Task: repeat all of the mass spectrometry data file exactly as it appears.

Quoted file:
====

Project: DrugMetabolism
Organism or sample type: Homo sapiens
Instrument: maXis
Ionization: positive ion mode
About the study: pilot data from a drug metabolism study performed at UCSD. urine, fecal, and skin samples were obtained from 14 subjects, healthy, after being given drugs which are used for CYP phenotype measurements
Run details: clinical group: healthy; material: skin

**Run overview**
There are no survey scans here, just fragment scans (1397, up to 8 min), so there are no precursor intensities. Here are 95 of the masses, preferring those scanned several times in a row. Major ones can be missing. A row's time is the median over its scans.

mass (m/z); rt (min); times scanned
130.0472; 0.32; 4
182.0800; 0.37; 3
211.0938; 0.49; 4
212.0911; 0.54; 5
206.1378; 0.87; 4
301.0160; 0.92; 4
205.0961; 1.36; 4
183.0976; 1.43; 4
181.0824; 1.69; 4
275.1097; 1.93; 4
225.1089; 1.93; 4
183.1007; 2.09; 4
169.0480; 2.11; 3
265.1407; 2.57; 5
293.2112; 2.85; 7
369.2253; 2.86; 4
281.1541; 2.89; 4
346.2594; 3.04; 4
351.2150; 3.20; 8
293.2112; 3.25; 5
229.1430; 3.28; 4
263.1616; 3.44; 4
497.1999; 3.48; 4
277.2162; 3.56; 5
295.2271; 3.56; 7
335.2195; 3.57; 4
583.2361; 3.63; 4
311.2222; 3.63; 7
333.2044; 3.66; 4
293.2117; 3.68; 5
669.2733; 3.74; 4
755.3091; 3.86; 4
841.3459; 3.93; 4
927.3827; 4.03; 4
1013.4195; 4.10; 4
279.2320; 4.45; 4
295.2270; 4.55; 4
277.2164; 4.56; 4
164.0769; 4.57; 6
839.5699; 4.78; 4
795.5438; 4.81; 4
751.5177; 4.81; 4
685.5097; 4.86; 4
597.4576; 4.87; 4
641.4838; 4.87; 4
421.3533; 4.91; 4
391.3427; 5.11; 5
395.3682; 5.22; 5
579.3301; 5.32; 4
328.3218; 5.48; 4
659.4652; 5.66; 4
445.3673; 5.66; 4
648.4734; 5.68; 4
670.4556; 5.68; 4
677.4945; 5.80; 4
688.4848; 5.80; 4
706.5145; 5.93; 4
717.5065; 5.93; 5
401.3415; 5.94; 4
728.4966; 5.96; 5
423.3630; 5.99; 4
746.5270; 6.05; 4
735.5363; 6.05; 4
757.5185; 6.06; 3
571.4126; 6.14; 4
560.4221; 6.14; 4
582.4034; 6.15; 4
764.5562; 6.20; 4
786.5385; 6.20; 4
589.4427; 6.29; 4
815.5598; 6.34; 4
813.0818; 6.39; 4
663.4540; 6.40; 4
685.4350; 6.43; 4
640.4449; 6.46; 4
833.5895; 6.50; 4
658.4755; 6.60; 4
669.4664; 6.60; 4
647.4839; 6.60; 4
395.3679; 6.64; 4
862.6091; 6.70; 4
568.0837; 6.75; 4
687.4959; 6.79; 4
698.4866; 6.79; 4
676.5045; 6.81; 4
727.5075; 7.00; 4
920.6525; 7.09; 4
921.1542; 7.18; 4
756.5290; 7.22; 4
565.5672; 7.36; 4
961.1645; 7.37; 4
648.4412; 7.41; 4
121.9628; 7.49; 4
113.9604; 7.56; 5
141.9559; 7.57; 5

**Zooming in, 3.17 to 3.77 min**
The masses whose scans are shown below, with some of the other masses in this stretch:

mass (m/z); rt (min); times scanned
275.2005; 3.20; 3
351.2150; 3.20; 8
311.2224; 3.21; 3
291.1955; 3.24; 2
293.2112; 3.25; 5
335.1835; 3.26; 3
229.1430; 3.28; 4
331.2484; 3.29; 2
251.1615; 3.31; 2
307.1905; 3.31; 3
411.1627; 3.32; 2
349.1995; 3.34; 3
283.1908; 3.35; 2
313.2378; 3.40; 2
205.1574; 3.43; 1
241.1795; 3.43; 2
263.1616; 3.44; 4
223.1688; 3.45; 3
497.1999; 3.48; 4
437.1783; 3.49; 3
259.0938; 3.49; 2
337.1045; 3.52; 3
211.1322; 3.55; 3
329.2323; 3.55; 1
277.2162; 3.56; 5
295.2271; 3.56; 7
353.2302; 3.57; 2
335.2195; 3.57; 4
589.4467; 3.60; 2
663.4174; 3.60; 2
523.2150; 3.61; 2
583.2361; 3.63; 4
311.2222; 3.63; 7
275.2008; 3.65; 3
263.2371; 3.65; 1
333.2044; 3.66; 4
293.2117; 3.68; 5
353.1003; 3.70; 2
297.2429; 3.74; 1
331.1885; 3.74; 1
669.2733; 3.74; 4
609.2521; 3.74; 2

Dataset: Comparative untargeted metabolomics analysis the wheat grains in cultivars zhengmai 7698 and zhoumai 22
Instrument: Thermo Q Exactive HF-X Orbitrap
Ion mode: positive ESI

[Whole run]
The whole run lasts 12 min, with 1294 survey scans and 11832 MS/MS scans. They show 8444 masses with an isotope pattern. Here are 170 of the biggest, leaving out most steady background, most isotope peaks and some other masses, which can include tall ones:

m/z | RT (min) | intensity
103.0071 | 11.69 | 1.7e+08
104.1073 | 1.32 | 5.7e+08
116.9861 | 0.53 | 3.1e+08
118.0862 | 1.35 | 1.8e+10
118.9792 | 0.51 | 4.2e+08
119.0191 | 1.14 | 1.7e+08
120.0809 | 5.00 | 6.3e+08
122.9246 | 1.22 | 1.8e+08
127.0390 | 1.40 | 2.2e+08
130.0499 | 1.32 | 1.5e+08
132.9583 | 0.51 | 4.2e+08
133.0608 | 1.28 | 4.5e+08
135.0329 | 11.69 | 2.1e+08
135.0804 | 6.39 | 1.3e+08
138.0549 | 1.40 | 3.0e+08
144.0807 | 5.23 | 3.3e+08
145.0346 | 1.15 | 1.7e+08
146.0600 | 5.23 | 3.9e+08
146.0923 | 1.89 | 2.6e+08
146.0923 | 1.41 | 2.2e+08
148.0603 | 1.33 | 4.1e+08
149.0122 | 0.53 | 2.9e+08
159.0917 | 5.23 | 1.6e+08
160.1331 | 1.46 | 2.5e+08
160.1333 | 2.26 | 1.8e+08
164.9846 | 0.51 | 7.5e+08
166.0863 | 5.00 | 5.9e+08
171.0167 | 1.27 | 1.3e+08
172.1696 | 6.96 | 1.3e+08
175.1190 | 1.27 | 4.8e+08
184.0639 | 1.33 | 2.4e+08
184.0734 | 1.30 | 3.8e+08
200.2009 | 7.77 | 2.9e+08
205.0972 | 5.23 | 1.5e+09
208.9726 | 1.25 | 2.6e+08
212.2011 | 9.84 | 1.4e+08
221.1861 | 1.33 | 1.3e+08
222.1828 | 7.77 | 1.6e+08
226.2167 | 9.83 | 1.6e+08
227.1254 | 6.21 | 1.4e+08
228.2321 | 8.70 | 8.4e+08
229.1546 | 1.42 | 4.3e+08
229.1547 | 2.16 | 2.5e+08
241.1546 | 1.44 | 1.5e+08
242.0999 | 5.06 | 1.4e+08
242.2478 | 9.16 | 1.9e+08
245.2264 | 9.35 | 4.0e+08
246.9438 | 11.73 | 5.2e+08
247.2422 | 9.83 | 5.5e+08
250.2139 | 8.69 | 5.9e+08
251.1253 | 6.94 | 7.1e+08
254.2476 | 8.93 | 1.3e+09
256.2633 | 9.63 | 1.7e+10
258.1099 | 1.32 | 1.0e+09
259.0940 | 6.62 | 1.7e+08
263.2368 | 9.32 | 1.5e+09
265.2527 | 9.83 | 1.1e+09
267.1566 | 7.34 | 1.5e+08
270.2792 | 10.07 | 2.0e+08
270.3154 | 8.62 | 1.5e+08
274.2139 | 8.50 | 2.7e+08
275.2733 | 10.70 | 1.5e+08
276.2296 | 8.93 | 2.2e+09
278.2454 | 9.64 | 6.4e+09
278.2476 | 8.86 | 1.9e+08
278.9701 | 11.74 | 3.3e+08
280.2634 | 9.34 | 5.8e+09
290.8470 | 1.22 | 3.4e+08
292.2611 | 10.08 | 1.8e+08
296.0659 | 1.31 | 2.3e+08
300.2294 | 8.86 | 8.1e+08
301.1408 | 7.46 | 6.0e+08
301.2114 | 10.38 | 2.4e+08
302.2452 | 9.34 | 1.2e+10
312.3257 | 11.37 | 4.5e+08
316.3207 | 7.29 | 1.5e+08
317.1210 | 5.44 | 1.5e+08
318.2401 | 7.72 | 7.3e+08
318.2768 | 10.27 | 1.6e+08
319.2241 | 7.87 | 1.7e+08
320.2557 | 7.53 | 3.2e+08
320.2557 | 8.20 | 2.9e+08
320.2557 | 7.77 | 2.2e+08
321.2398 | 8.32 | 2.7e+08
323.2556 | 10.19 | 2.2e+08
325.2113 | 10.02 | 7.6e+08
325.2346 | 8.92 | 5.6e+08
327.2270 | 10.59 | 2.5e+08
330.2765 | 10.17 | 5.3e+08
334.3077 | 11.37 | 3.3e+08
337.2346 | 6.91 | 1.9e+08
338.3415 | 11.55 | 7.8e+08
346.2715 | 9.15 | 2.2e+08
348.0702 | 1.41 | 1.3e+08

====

Project: DrugMetabolism
Organism or sample type: Homo sapiens
Instrument: maXis
Ionization: positive ion mode
About the study: pilot data from a drug metabolism study performed at UCSD. urine, fecal, and skin samples were obtained from 14 subjects, healthy, after being given drugs which are used for CYP phenotype measurements
Run details: clinical group: healthy; material: skin

**Run overview**
There are no survey scans here, just fragment scans (1397, up to 8 min), so there are no precursor intensities. Here are 95 of the masses, preferring those scanned several times in a row. Major ones can be missing. A row's time is the median over its scans.

mass (m/z); rt (min); times scanned
130.0472; 0.32; 4
182.0800; 0.37; 3
211.0938; 0.49; 4
212.0911; 0.54; 5
206.1378; 0.87; 4
301.0160; 0.92; 4
205.0961; 1.36; 4
183.0976; 1.43; 4
181.0824; 1.69; 4
275.1097; 1.93; 4
225.1089; 1.93; 4
183.1007; 2.09; 4
169.0480; 2.11; 3
265.1407; 2.57; 5
293.2112; 2.85; 7
369.2253; 2.86; 4
281.1541; 2.89; 4
346.2594; 3.04; 4
351.2150; 3.20; 8
293.2112; 3.25; 5
229.1430; 3.28; 4
263.1616; 3.44; 4
497.1999; 3.48; 4
277.2162; 3.56; 5
295.2271; 3.56; 7
335.2195; 3.57; 4
583.2361; 3.63; 4
311.2222; 3.63; 7
333.2044; 3.66; 4
293.2117; 3.68; 5
669.2733; 3.74; 4
755.3091; 3.86; 4
841.3459; 3.93; 4
927.3827; 4.03; 4
1013.4195; 4.10; 4
279.2320; 4.45; 4
295.2270; 4.55; 4
277.2164; 4.56; 4
164.0769; 4.57; 6
839.5699; 4.78; 4
795.5438; 4.81; 4
751.5177; 4.81; 4
685.5097; 4.86; 4
597.4576; 4.87; 4
641.4838; 4.87; 4
421.3533; 4.91; 4
391.3427; 5.11; 5
395.3682; 5.22; 5
579.3301; 5.32; 4
328.3218; 5.48; 4
659.4652; 5.66; 4
445.3673; 5.66; 4
648.4734; 5.68; 4
670.4556; 5.68; 4
677.4945; 5.80; 4
688.4848; 5.80; 4
706.5145; 5.93; 4
717.5065; 5.93; 5
401.3415; 5.94; 4
728.4966; 5.96; 5
423.3630; 5.99; 4
746.5270; 6.05; 4
735.5363; 6.05; 4
757.5185; 6.06; 3
571.4126; 6.14; 4
560.4221; 6.14; 4
582.4034; 6.15; 4
764.5562; 6.20; 4
786.5385; 6.20; 4
589.4427; 6.29; 4
815.5598; 6.34; 4
813.0818; 6.39; 4
663.4540; 6.40; 4
685.4350; 6.43; 4
640.4449; 6.46; 4
833.5895; 6.50; 4
658.4755; 6.60; 4
669.4664; 6.60; 4
647.4839; 6.60; 4
395.3679; 6.64; 4
862.6091; 6.70; 4
568.0837; 6.75; 4
687.4959; 6.79; 4
698.4866; 6.79; 4
676.5045; 6.81; 4
727.5075; 7.00; 4
920.6525; 7.09; 4
921.1542; 7.18; 4
756.5290; 7.22; 4
565.5672; 7.36; 4
961.1645; 7.37; 4
648.4412; 7.41; 4
121.9628; 7.49; 4
113.9604; 7.56; 5
141.9559; 7.57; 5

**Zooming in, 3.17 to 3.77 min**
The masses whose scans are shown below, with some of the other masses in this stretch:

mass (m/z); rt (min); times scanned
275.2005; 3.20; 3
351.2150; 3.20; 8
311.2224; 3.21; 3
291.1955; 3.24; 2
293.2112; 3.25; 5
335.1835; 3.26; 3
229.1430; 3.28; 4
331.2484; 3.29; 2
251.1615; 3.31; 2
307.1905; 3.31; 3
411.1627; 3.32; 2
349.1995; 3.34; 3
283.1908; 3.35; 2
313.2378; 3.40; 2
205.1574; 3.43; 1
241.1795; 3.43; 2
263.1616; 3.44; 4
223.1688; 3.45; 3
497.1999; 3.48; 4
437.1783; 3.49; 3
259.0938; 3.49; 2
337.1045; 3.52; 3
211.1322; 3.55; 3
329.2323; 3.55; 1
277.2162; 3.56; 5
295.2271; 3.56; 7
353.2302; 3.57; 2
335.2195; 3.57; 4
589.4467; 3.60; 2
663.4174; 3.60; 2
523.2150; 3.61; 2
583.2361; 3.63; 4
311.2222; 3.63; 7
275.2008; 3.65; 3
263.2371; 3.65; 1
333.2044; 3.66; 4
293.2117; 3.68; 5
353.1003; 3.70; 2
297.2429; 3.74; 1
331.1885; 3.74; 1
669.2733; 3.74; 4
609.2521; 3.74; 2

Dataset: Comparative untargeted metabolomics analysis the wheat grains in cultivars zhengmai 7698 and zhoumai 22
Instrument: Thermo Q Exactive HF-X Orbitrap
Ion mode: positive ESI

[Whole run]
The whole run lasts 12 min, with 1294 survey scans and 11832 MS/MS scans. They show 8444 masses with an isotope pattern. Here are 170 of the biggest, leaving out most steady background, most isotope peaks and some other masses, which can include tall ones:

m/z | RT (min) | intensity
103.0071 | 11.69 | 1.7e+08
104.1073 | 1.32 | 5.7e+08
116.9861 | 0.53 | 3.1e+08
118.0862 | 1.35 | 1.8e+10
118.9792 | 0.51 | 4.2e+08
119.0191 | 1.14 | 1.7e+08
120.0809 | 5.00 | 6.3e+08
122.9246 | 1.22 | 1.8e+08
127.0390 | 1.40 | 2.2e+08
130.0499 | 1.32 | 1.5e+08
132.9583 | 0.51 | 4.2e+08
133.0608 | 1.28 | 4.5e+08
135.0329 | 11.69 | 2.1e+08
135.0804 | 6.39 | 1.3e+08
138.0549 | 1.40 | 3.0e+08
144.0807 | 5.23 | 3.3e+08
145.0346 | 1.15 | 1.7e+08
146.0600 | 5.23 | 3.9e+08
146.0923 | 1.89 | 2.6e+08
146.0923 | 1.41 | 2.2e+08
148.0603 | 1.33 | 4.1e+08
149.0122 | 0.53 | 2.9e+08
159.0917 | 5.23 | 1.6e+08
160.1331 | 1.46 | 2.5e+08
160.1333 | 2.26 | 1.8e+08
164.9846 | 0.51 | 7.5e+08
166.0863 | 5.00 | 5.9e+08
171.0167 | 1.27 | 1.3e+08
172.1696 | 6.96 | 1.3e+08
175.1190 | 1.27 | 4.8e+08
184.0639 | 1.33 | 2.4e+08
184.0734 | 1.30 | 3.8e+08
200.2009 | 7.77 | 2.9e+08
205.0972 | 5.23 | 1.5e+09
208.9726 | 1.25 | 2.6e+08
212.2011 | 9.84 | 1.4e+08
221.1861 | 1.33 | 1.3e+08
222.1828 | 7.77 | 1.6e+08
226.2167 | 9.83 | 1.6e+08
227.1254 | 6.21 | 1.4e+08
228.2321 | 8.70 | 8.4e+08
229.1546 | 1.42 | 4.3e+08
229.1547 | 2.16 | 2.5e+08
241.1546 | 1.44 | 1.5e+08
242.0999 | 5.06 | 1.4e+08
242.2478 | 9.16 | 1.9e+08
245.2264 | 9.35 | 4.0e+08
246.9438 | 11.73 | 5.2e+08
247.2422 | 9.83 | 5.5e+08
250.2139 | 8.69 | 5.9e+08
251.1253 | 6.94 | 7.1e+08
254.2476 | 8.93 | 1.3e+09
256.2633 | 9.63 | 1.7e+10
258.1099 | 1.32 | 1.0e+09
259.0940 | 6.62 | 1.7e+08
263.2368 | 9.32 | 1.5e+09
265.2527 | 9.83 | 1.1e+09
267.1566 | 7.34 | 1.5e+08
270.2792 | 10.07 | 2.0e+08
270.3154 | 8.62 | 1.5e+08
274.2139 | 8.50 | 2.7e+08
275.2733 | 10.70 | 1.5e+08
276.2296 | 8.93 | 2.2e+09
278.2454 | 9.64 | 6.4e+09
278.2476 | 8.86 | 1.9e+08
278.9701 | 11.74 | 3.3e+08
280.2634 | 9.34 | 5.8e+09
290.8470 | 1.22 | 3.4e+08
292.2611 | 10.08 | 1.8e+08
296.0659 | 1.31 | 2.3e+08
300.2294 | 8.86 | 8.1e+08
301.1408 | 7.46 | 6.0e+08
301.2114 | 10.38 | 2.4e+08
302.2452 | 9.34 | 1.2e+10
312.3257 | 11.37 | 4.5e+08
316.3207 | 7.29 | 1.5e+08
317.1210 | 5.44 | 1.5e+08
318.2401 | 7.72 | 7.3e+08
318.2768 | 10.27 | 1.6e+08
319.2241 | 7.87 | 1.7e+08
320.2557 | 7.53 | 3.2e+08
320.2557 | 8.20 | 2.9e+08
320.2557 | 7.77 | 2.2e+08
321.2398 | 8.32 | 2.7e+08
323.2556 | 10.19 | 2.2e+08
325.2113 | 10.02 | 7.6e+08
325.2346 | 8.92 | 5.6e+08
327.2270 | 10.59 | 2.5e+08
330.2765 | 10.17 | 5.3e+08
334.3077 | 11.37 | 3.3e+08
337.2346 | 6.91 | 1.9e+08
338.3415 | 11.55 | 7.8e+08
346.2715 | 9.15 | 2.2e+08
348.0702 | 1.41 | 1.3e+08